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Africa Geographic Travel
elephant
Do elephant rumblings contain names? New research may have the answer

How do you call an elephant? By its name. This might appear to be the start of a bad joke, but the fact that elephants might have individual names for each other is a first in the animal kingdom. Do elephant rumblings contain names? New research has shown that it is possible that elephants have individual names, and they get one another’s attention by using these names.


Elephant name-calling

The nearest similar behaviour in animals has been observed in dolphins mimicking the particular calls of an individual whose attention they want to attract. Dolphins have their own unique set of squeaks and whistles, which self-identifies them to the group, but what is different about Bottlenose dolphins (Tursiops truncatus) is that when a dolphin wants to communicate with another dolphin, it mimics or copies that individual’s unique call signature.

Despite this being a fairly unique behaviour amongst wild animals, it is still cognitively simple to communicate to an individual by imitating that individual’s signature call. One step further is what humans do – attaching a non-mimicking, essentially arbitrary vocal label (aka “name”) to an individual. (My name, “Christy”, does not reference the sounds I make). This type of vocal recognition requires a new level of cognitive processing to connect a general sound “label” to one individual. It requires verbal learning (as individuals are not born knowing the names of their peers), memory, and assigning a symbolic meaning to individuals.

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How to communicate with an elephant

A recent study (which is yet to be reviewed) included some intriguing experiments to find out more about how elephants communicate with each other.

Firstly, we know that elephants are great communicators – they can mimic sounds and have a wide variety of low-frequency rumblings. Many travellers will have experienced these rumblings while on an African safari. For example, they have a “Contact Rumble” when the caller is far away, is visually separated from the herd, and wants to get in touch again. They also have a “Greeting Rumble”, for when they haven’t seen each other for ages and they meet up again.

elephant
Elephants communicate using various techniques, including rumbling

Researchers for this study, published on bioRxiv, recorded and analysed the calls and rumblings of elephant groups from the greater Samburu ecosystem in northern Kenya and the Amboseli National Park in southern Kenya. They observed the elephants’ interactions, noting calls and when a response was initiated by a call (through vocalising or approaching a caller). They then analysed the calls to see if vocal labels were uniquely associated with an individual and if different callers used the same vocal label (name) when addressing that individual.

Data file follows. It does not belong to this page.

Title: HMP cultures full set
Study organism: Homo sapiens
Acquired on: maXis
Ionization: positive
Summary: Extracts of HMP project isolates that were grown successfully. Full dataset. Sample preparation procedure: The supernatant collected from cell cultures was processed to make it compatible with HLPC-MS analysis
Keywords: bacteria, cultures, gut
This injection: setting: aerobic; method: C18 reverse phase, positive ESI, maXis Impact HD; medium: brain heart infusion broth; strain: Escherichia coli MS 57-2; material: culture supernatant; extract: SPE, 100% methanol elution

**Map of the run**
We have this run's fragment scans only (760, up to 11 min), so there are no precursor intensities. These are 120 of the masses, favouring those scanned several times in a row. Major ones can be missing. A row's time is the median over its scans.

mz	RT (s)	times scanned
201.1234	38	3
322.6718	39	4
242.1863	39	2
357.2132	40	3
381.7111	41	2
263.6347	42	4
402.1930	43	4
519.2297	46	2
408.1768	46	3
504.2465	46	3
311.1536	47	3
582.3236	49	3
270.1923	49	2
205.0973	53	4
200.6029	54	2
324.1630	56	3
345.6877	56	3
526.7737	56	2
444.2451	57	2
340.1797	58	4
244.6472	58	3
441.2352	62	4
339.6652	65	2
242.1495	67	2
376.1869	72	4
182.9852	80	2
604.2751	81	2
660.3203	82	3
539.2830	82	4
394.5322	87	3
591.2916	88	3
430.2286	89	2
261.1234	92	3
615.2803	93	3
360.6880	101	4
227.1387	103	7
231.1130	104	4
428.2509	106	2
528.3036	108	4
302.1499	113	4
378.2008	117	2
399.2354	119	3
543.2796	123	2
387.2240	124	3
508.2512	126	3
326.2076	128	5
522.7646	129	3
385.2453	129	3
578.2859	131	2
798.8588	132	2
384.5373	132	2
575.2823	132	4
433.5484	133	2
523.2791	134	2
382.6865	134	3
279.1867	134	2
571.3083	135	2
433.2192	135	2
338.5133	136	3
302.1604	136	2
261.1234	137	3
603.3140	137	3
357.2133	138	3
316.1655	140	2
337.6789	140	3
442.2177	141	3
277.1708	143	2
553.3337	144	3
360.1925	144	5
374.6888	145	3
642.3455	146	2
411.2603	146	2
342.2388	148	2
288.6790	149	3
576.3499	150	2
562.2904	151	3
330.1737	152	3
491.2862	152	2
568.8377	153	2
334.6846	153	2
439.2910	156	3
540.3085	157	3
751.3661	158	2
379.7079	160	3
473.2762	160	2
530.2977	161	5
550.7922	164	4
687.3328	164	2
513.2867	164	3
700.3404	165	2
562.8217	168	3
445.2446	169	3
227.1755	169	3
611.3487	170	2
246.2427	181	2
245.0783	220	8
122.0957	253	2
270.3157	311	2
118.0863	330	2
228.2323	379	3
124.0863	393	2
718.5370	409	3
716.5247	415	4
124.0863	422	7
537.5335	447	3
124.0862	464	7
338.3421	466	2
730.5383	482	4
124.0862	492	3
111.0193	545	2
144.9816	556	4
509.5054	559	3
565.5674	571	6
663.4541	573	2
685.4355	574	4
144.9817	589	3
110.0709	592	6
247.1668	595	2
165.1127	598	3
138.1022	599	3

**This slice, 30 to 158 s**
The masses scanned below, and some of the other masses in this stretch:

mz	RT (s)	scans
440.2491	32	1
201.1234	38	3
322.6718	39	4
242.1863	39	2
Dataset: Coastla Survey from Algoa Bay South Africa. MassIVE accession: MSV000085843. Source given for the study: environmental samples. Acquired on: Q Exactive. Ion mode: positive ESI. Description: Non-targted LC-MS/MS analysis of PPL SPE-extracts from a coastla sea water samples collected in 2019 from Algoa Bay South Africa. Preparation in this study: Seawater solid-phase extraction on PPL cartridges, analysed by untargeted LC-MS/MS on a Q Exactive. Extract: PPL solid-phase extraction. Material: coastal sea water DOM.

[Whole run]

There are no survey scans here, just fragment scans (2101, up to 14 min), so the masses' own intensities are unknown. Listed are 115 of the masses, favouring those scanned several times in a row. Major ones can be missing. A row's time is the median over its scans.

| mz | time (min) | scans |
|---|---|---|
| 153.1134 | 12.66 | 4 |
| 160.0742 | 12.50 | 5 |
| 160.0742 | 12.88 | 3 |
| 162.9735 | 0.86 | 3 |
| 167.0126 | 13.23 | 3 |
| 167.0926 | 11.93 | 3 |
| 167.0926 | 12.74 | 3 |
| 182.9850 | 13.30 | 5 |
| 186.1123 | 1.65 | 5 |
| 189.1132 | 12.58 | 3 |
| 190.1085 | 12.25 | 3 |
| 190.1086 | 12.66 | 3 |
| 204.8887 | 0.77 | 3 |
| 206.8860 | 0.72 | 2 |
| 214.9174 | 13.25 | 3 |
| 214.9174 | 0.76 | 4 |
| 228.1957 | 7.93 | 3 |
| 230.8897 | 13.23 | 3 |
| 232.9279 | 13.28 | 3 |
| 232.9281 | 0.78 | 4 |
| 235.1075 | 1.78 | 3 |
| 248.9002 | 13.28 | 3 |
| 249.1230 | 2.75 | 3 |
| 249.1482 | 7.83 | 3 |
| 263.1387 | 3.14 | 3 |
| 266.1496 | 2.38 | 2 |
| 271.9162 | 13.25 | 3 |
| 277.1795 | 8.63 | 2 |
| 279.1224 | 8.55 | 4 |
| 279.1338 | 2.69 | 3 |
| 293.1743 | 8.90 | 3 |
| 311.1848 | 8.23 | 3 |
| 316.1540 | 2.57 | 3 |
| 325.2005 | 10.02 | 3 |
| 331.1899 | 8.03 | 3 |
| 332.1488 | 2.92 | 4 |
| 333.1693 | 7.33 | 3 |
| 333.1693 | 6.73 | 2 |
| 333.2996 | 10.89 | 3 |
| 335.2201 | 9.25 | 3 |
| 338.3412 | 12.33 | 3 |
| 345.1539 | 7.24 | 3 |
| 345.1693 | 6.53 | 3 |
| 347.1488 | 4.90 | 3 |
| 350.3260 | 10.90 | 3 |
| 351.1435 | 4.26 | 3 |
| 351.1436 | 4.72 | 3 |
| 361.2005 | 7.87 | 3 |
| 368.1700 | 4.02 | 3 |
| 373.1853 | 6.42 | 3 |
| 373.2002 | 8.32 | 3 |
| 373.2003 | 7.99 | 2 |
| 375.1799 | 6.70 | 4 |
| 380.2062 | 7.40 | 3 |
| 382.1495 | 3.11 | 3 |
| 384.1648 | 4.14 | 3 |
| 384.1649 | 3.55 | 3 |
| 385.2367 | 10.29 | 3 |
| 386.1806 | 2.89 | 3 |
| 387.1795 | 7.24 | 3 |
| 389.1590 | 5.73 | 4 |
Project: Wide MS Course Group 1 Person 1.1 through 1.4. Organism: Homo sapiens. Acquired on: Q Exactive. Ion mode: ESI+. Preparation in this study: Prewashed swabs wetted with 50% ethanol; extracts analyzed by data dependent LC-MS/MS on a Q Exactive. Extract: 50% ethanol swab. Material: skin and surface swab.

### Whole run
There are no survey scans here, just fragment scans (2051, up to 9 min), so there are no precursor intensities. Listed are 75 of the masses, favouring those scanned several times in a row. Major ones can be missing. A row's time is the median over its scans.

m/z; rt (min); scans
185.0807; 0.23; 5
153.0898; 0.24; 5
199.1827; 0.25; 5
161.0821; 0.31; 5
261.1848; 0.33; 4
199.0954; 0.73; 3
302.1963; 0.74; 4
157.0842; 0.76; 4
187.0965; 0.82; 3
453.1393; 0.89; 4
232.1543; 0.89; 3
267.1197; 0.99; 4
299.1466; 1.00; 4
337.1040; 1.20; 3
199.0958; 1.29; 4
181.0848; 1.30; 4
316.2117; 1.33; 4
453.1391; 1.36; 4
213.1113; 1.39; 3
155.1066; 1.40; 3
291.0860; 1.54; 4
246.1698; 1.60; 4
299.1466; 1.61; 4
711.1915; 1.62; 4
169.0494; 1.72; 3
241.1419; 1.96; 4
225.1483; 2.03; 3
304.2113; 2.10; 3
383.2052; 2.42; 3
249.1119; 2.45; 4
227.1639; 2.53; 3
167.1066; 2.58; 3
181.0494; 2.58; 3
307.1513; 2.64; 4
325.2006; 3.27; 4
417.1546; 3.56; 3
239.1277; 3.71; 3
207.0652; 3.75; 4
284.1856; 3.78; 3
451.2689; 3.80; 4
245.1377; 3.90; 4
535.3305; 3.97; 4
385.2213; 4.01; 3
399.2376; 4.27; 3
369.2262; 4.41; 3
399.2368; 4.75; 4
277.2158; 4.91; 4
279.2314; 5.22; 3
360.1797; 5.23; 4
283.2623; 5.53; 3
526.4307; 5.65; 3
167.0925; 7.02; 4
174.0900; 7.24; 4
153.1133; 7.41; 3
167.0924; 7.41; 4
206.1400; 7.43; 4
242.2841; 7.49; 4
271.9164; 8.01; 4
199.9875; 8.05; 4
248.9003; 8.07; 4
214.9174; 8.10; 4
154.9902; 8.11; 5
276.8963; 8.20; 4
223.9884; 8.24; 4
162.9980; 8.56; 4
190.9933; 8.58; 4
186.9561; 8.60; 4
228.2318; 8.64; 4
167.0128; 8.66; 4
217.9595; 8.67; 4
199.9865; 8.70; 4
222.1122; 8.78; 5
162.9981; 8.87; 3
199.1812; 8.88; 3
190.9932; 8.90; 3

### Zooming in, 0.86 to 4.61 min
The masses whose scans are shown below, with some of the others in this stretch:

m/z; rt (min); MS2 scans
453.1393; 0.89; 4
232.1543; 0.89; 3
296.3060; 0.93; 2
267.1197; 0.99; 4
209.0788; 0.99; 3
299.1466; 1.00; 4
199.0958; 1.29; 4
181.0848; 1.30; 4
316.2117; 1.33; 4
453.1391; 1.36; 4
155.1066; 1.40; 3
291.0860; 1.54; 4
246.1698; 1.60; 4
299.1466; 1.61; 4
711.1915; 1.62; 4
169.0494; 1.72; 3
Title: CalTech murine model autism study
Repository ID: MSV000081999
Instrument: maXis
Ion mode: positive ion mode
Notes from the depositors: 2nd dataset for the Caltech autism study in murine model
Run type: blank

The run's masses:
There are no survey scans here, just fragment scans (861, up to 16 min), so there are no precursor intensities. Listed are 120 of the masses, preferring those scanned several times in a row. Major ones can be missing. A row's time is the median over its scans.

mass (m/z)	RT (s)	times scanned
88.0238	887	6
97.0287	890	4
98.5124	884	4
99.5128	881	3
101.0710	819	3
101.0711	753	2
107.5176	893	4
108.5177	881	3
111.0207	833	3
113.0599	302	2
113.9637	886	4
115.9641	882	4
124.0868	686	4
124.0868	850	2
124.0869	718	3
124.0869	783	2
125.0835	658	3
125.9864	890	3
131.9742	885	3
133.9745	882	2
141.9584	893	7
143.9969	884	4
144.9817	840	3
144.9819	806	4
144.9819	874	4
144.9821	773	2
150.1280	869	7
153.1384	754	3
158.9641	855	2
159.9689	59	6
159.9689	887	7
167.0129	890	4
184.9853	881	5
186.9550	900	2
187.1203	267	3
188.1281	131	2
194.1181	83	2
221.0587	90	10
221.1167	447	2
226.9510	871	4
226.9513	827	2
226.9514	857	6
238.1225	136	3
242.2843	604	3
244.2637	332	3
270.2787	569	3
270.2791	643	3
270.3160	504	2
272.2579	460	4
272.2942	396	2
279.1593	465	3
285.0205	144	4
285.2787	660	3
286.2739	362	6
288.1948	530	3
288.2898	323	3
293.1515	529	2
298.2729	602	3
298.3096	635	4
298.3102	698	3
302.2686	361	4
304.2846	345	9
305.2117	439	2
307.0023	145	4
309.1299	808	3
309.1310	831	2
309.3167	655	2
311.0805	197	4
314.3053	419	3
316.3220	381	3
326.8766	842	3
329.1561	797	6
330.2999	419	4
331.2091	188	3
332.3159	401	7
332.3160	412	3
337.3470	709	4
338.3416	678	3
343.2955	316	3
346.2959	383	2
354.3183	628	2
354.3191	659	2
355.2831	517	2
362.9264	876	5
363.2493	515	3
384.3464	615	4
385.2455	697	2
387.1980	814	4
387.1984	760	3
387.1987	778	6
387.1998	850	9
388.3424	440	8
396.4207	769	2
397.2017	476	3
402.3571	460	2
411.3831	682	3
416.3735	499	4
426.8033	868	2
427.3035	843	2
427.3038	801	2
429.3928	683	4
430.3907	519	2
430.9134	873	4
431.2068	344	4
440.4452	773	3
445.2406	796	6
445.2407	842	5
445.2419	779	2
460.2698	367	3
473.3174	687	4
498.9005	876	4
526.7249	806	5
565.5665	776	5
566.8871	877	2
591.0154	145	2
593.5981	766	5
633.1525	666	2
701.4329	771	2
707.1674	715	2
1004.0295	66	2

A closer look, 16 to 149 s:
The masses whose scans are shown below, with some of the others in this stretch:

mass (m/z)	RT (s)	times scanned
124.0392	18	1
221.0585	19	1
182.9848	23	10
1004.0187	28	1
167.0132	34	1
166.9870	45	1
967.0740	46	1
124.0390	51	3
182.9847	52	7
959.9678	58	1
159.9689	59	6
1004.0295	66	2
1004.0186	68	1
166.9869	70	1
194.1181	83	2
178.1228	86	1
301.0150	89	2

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The results showed receivers of calls could be correctly identified from the call structure of other elephants and that there was a commonly used acoustic signal – like a label or name – in the calls to that individual. There were, however, varying sounds and rumblings in these calls, suggesting multiple messages encoded in these rumblings. The scientists suggest that results may be blurred by the fact that rumblings are not as simple as, “Hey you, Ellie, get over here!” but probably contain more information, such as in, “Hey Ellie, you want to join us? We’re thirsty, and we’re off to the waterhole while Mom isn’t looking.”

The fascinating result, however, occurred when the researchers played back recorded calls of specific herds back to these same herds in the field. They tested these vocal labels (names) in the field and compared the reactions of 17 wild elephants to the playback of calls. When the elephant heard its name in a call, it approached the recorder more quickly and vocalised more quickly than to calls without its name.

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Final thoughts

So, it’s not quite a cut-and-dried case of elephants definitively having names, but there is some evidence to support the vocal identification of individuals. Why would elephants want to call each other? Elephants are social creatures, and their groups tend to split and re-connect frequently. As humans tend to respond positively when their name is used in an instruction, so too might elephants.

Reference

Pardo, M. et al. (2023). African elephants address one another with individually specific calls. doi: https://doi.org/10.1101/2023.08.25.554872 or https://www.biorxiv.org/content/10.1101/2023.08.25.554872v1

Resources

The hybrid elephants of Kibale: Read about a study from Kibale that has laid the groundwork to distinguish between forest/savannah elephant hybrids and different elephant species.

Putting elephants on the map – exploring connectivity in southern Africa: Read about how elephants move across southern Africa through protected areas and beyond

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